The ultimate consquence of this piece of reflection is not at all bad, however. We will see just how too much "ownership" has bad aspects as well. It risks to slip prosthetic hands into a domain where it is subject to the most vicious decision making that there is: tyrannic and wilful, impulsive and emotional decision making within one's own very personal domain of body or body image with owned body part dependent urgencies and requirements. To withstand these storms, a  prosthetic arm has to withstand not only the physical requirements of real life use (which it normally does not to a degree that will make your jaw drop), it also has to be acknowledged in that capacity by manufacturers and care-givers, emergency teams or repair units, where none of similarly urgencies are currently provided.

To even reach a level of "tool", to be useful enough to be accepted as technical solution (not as embodied "owned" limb), a typical prosthetic arm may have to undergo a most serious metamorphosis, from commercial parts (link)(link) to tuned and optimized parts (link). If you are in R&D and want to do something good in support of arm amputees, it may be relevant to address actual issues such as failing devices or phantom pain (link), before going all out on a limb and drag ill-defined concepts to a domain where they may wreck more than they really help.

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Footnotes   [ + ]

1. As in: piggy goes to market.

Embodiment of a prosthetic arm [reflections, thoughts, considerations]

Cite this article:
Wolf Schweitzer: Technical Below Elbow Amputee Issues - Embodiment of a prosthetic arm [reflections, thoughts, considerations]; published September 16, 2018, 15:42; URL: https://www.swisswuff.ch/tech/?p=8513.

BibTeX: @MISC{schweitzer_wolf_1574123252, author = {Wolf Schweitzer}, title = {{Technical Below Elbow Amputee Issues - Embodiment of a prosthetic arm [reflections, thoughts, considerations]}}, month = {September},year = {2018}, url = {https://www.swisswuff.ch/tech/?p=8513}}


So, apparently I had been "identified" as a "super prosthesis user" by a group of researchers. And I was invited to talk about embodiment in context of the "rubber hand illusion" at a user interface or robotic control workshop [link].

So is that what I am: a "user"?

Tsk.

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Myoelectric arm dialog

Cite this article:
Wolf Schweitzer: Technical Below Elbow Amputee Issues - Myoelectric arm dialog; published February 10, 2017, 13:01; URL: https://www.swisswuff.ch/tech/?p=8492.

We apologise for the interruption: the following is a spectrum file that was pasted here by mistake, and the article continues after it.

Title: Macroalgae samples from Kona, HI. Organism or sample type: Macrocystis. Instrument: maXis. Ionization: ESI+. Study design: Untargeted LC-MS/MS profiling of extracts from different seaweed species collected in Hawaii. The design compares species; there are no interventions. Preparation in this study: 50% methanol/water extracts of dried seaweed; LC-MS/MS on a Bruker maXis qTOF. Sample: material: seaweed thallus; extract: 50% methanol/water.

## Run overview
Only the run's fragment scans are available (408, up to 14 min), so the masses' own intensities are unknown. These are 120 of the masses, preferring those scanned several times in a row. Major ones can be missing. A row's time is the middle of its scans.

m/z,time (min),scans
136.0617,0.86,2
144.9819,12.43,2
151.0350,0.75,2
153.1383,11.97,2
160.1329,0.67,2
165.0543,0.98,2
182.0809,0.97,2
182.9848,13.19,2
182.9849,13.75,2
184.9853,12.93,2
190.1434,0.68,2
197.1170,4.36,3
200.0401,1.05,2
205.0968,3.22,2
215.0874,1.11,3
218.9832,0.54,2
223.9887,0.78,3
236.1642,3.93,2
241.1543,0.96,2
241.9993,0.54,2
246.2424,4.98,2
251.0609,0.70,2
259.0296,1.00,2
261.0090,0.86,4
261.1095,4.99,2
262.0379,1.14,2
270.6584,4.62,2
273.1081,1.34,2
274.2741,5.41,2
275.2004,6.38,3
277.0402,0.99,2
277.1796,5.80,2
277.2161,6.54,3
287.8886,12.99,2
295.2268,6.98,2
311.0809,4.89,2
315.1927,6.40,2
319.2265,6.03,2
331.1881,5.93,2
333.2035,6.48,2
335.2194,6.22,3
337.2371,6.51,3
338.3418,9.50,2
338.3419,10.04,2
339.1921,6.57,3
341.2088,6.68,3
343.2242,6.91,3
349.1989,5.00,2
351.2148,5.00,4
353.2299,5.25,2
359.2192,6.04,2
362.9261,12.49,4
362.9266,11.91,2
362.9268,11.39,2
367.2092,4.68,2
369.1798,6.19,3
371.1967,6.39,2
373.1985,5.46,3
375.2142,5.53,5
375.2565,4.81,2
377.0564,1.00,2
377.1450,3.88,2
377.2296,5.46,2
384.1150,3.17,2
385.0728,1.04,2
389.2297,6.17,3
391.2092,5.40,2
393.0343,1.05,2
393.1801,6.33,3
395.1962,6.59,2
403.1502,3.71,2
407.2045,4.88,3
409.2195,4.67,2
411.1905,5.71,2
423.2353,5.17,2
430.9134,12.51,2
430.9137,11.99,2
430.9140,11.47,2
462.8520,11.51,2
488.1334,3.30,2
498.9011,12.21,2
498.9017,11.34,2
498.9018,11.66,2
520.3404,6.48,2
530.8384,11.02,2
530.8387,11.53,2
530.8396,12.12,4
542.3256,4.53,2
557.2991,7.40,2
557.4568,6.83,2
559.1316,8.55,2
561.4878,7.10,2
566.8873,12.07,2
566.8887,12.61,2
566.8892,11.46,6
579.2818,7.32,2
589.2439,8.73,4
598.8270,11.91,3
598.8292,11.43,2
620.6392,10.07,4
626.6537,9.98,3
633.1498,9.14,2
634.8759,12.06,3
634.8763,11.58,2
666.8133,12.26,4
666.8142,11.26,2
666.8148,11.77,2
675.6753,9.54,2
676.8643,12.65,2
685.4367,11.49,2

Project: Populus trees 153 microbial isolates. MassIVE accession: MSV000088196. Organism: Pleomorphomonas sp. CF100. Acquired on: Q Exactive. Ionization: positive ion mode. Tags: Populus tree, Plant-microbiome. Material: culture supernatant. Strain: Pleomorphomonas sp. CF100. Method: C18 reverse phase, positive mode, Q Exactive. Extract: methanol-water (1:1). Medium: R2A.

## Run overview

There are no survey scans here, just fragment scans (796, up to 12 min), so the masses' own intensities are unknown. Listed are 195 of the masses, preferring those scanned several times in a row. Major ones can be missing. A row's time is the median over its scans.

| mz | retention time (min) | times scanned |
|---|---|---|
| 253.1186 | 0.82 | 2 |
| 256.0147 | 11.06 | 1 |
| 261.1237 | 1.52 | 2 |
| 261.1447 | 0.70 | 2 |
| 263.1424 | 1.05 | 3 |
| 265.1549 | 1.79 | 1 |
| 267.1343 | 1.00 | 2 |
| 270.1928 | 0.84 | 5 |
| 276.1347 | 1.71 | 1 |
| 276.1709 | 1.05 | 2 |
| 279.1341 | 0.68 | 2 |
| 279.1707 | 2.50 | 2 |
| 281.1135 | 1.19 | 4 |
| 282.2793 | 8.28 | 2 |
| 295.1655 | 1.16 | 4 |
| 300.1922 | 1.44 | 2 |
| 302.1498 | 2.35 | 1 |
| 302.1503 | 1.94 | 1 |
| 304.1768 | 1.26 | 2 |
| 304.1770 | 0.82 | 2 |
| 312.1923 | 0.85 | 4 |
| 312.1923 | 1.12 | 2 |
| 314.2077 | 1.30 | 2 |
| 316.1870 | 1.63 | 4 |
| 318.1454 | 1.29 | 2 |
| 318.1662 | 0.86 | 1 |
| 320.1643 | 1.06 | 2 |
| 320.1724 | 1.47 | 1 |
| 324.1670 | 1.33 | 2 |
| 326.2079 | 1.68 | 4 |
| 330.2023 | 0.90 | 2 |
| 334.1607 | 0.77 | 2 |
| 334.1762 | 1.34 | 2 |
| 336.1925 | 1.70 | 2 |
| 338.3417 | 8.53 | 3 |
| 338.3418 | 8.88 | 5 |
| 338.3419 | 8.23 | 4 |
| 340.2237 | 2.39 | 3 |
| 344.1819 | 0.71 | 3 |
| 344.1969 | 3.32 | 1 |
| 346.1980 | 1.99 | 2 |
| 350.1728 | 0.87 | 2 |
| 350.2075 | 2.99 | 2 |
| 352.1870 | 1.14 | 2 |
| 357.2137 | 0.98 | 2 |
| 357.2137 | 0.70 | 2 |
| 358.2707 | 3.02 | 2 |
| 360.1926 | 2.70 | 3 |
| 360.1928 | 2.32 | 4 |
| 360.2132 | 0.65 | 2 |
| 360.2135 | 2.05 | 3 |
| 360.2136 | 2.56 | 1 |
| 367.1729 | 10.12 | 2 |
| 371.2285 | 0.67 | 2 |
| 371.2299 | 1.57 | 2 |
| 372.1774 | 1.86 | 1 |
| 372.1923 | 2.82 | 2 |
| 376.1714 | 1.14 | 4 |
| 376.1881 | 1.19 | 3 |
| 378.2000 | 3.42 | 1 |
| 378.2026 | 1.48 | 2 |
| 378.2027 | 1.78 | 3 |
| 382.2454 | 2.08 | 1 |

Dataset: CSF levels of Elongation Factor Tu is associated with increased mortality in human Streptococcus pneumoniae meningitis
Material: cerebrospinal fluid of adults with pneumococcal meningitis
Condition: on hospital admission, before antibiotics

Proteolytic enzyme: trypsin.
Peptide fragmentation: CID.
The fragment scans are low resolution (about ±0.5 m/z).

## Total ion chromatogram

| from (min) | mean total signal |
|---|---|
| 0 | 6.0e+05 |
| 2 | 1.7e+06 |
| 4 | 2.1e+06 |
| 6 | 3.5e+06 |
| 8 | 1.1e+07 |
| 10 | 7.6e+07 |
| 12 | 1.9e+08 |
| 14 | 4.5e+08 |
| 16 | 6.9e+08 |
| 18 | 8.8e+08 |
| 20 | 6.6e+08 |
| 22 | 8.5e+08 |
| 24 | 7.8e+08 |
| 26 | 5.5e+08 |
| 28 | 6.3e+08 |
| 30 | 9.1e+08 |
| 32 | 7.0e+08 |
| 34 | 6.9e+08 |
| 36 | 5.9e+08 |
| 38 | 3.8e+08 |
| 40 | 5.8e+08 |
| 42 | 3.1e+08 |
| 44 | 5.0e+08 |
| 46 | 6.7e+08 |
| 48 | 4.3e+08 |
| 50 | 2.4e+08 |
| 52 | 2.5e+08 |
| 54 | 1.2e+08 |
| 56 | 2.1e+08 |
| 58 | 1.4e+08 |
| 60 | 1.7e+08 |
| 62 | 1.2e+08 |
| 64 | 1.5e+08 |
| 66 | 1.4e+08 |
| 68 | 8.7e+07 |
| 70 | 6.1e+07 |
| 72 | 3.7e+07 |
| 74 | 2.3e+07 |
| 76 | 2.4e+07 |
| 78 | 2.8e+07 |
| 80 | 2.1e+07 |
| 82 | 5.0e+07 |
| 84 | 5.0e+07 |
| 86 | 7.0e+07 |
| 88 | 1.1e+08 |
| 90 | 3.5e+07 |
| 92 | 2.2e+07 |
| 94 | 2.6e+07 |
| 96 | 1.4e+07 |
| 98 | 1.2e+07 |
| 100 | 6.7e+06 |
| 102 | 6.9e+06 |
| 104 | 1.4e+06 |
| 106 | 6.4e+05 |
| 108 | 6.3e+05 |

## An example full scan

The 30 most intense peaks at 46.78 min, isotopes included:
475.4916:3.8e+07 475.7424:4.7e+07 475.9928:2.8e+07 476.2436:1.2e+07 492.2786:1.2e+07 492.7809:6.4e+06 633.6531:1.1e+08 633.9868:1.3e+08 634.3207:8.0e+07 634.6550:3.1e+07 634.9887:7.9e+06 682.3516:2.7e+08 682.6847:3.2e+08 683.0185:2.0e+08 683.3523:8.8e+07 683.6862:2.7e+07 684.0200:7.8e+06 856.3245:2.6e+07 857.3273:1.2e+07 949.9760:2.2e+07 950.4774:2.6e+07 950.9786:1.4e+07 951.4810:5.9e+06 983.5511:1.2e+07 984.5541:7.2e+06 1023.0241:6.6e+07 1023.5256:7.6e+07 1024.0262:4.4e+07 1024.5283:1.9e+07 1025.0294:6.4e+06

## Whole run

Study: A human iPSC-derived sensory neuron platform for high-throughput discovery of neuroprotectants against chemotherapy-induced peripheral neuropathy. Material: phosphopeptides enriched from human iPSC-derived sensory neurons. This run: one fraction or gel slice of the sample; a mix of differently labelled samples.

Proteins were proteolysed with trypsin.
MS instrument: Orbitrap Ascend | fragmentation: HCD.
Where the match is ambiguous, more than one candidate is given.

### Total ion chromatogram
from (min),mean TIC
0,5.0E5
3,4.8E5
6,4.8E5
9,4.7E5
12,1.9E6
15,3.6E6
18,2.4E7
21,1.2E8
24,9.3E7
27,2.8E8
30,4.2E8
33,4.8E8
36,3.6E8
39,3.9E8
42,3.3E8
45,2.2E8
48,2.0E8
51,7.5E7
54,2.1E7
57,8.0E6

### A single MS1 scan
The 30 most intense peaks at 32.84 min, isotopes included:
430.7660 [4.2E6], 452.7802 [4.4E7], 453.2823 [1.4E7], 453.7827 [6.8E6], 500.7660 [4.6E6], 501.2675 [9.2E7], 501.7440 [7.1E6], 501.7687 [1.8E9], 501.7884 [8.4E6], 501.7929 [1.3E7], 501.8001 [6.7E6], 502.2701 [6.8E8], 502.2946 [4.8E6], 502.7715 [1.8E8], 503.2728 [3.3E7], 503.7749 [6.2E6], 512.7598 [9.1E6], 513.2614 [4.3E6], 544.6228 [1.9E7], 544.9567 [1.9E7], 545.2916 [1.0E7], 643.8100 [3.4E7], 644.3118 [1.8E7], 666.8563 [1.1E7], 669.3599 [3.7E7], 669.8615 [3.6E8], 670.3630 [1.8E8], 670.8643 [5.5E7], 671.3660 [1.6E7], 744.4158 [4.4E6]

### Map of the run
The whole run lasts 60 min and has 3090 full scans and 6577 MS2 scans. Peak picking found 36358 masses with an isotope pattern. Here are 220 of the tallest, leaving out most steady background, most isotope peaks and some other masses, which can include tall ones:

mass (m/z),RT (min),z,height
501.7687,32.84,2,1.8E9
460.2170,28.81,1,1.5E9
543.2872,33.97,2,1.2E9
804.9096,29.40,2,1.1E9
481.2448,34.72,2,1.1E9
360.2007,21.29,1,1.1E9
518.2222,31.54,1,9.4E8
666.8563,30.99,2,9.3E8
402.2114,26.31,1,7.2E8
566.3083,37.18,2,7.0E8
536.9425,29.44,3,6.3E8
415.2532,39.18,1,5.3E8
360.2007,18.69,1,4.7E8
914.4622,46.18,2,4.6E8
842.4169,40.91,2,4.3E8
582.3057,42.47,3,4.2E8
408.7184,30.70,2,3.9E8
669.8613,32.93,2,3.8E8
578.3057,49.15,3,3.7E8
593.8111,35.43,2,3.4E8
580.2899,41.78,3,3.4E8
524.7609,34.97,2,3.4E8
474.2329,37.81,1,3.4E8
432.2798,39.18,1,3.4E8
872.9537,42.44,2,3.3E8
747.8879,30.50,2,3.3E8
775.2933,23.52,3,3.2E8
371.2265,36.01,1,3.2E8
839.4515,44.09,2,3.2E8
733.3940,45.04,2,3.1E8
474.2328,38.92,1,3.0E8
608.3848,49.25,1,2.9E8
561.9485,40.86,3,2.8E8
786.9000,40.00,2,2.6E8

BibTeX: @MISC{schweitzer_wolf_1574123252, author = {Wolf Schweitzer}, title = {{Technical Below Elbow Amputee Issues - Myoelectric arm dialog}}, month = {February},year = {2017}, url = {https://www.swisswuff.ch/tech/?p=8492}}


On the user discussion portals, things are often interesting and relevant as they are based on actual experiences. One question once was: "Is anyone able to tell me whether it is normal that my "bionic" hand breaks so many times within such a short amount of time? Do others have that problem as well?" - All text rewritten and paraphrased for anonymous quotation.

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"Robotics"/"Cyborg"-ism and prosthetic arms - state of the art, and choice of role of prosthesis within own body image [analysis post]

Cite this article:
Wolf Schweitzer: Technical Below Elbow Amputee Issues - "Robotics"/"Cyborg"-ism and prosthetic arms - state of the art, and choice of role of prosthesis within own body image [analysis post]; published January 29, 2017, 17:23; URL: https://www.swisswuff.ch/tech/?p=7065.

BibTeX: @MISC{schweitzer_wolf_1574123252, author = {Wolf Schweitzer}, title = {{Technical Below Elbow Amputee Issues - "Robotics"/"Cyborg"-ism and prosthetic arms - state of the art, and choice of role of prosthesis within own body image [analysis post]}}, month = {January},year = {2017}, url = {https://www.swisswuff.ch/tech/?p=7065}}


Currently, "robotics" if not "bionics" and prosthetic arms are seen as a somewhat "hot topic". Even though some proponents sometimes appear to get lost in the apparent breadth of the field [link].

I am not following that research path myself too systematically (bwahaha), but I am interested in relevant aspects that fall off the truck, that are byproducts of that discussion, that may help me understand me or others better.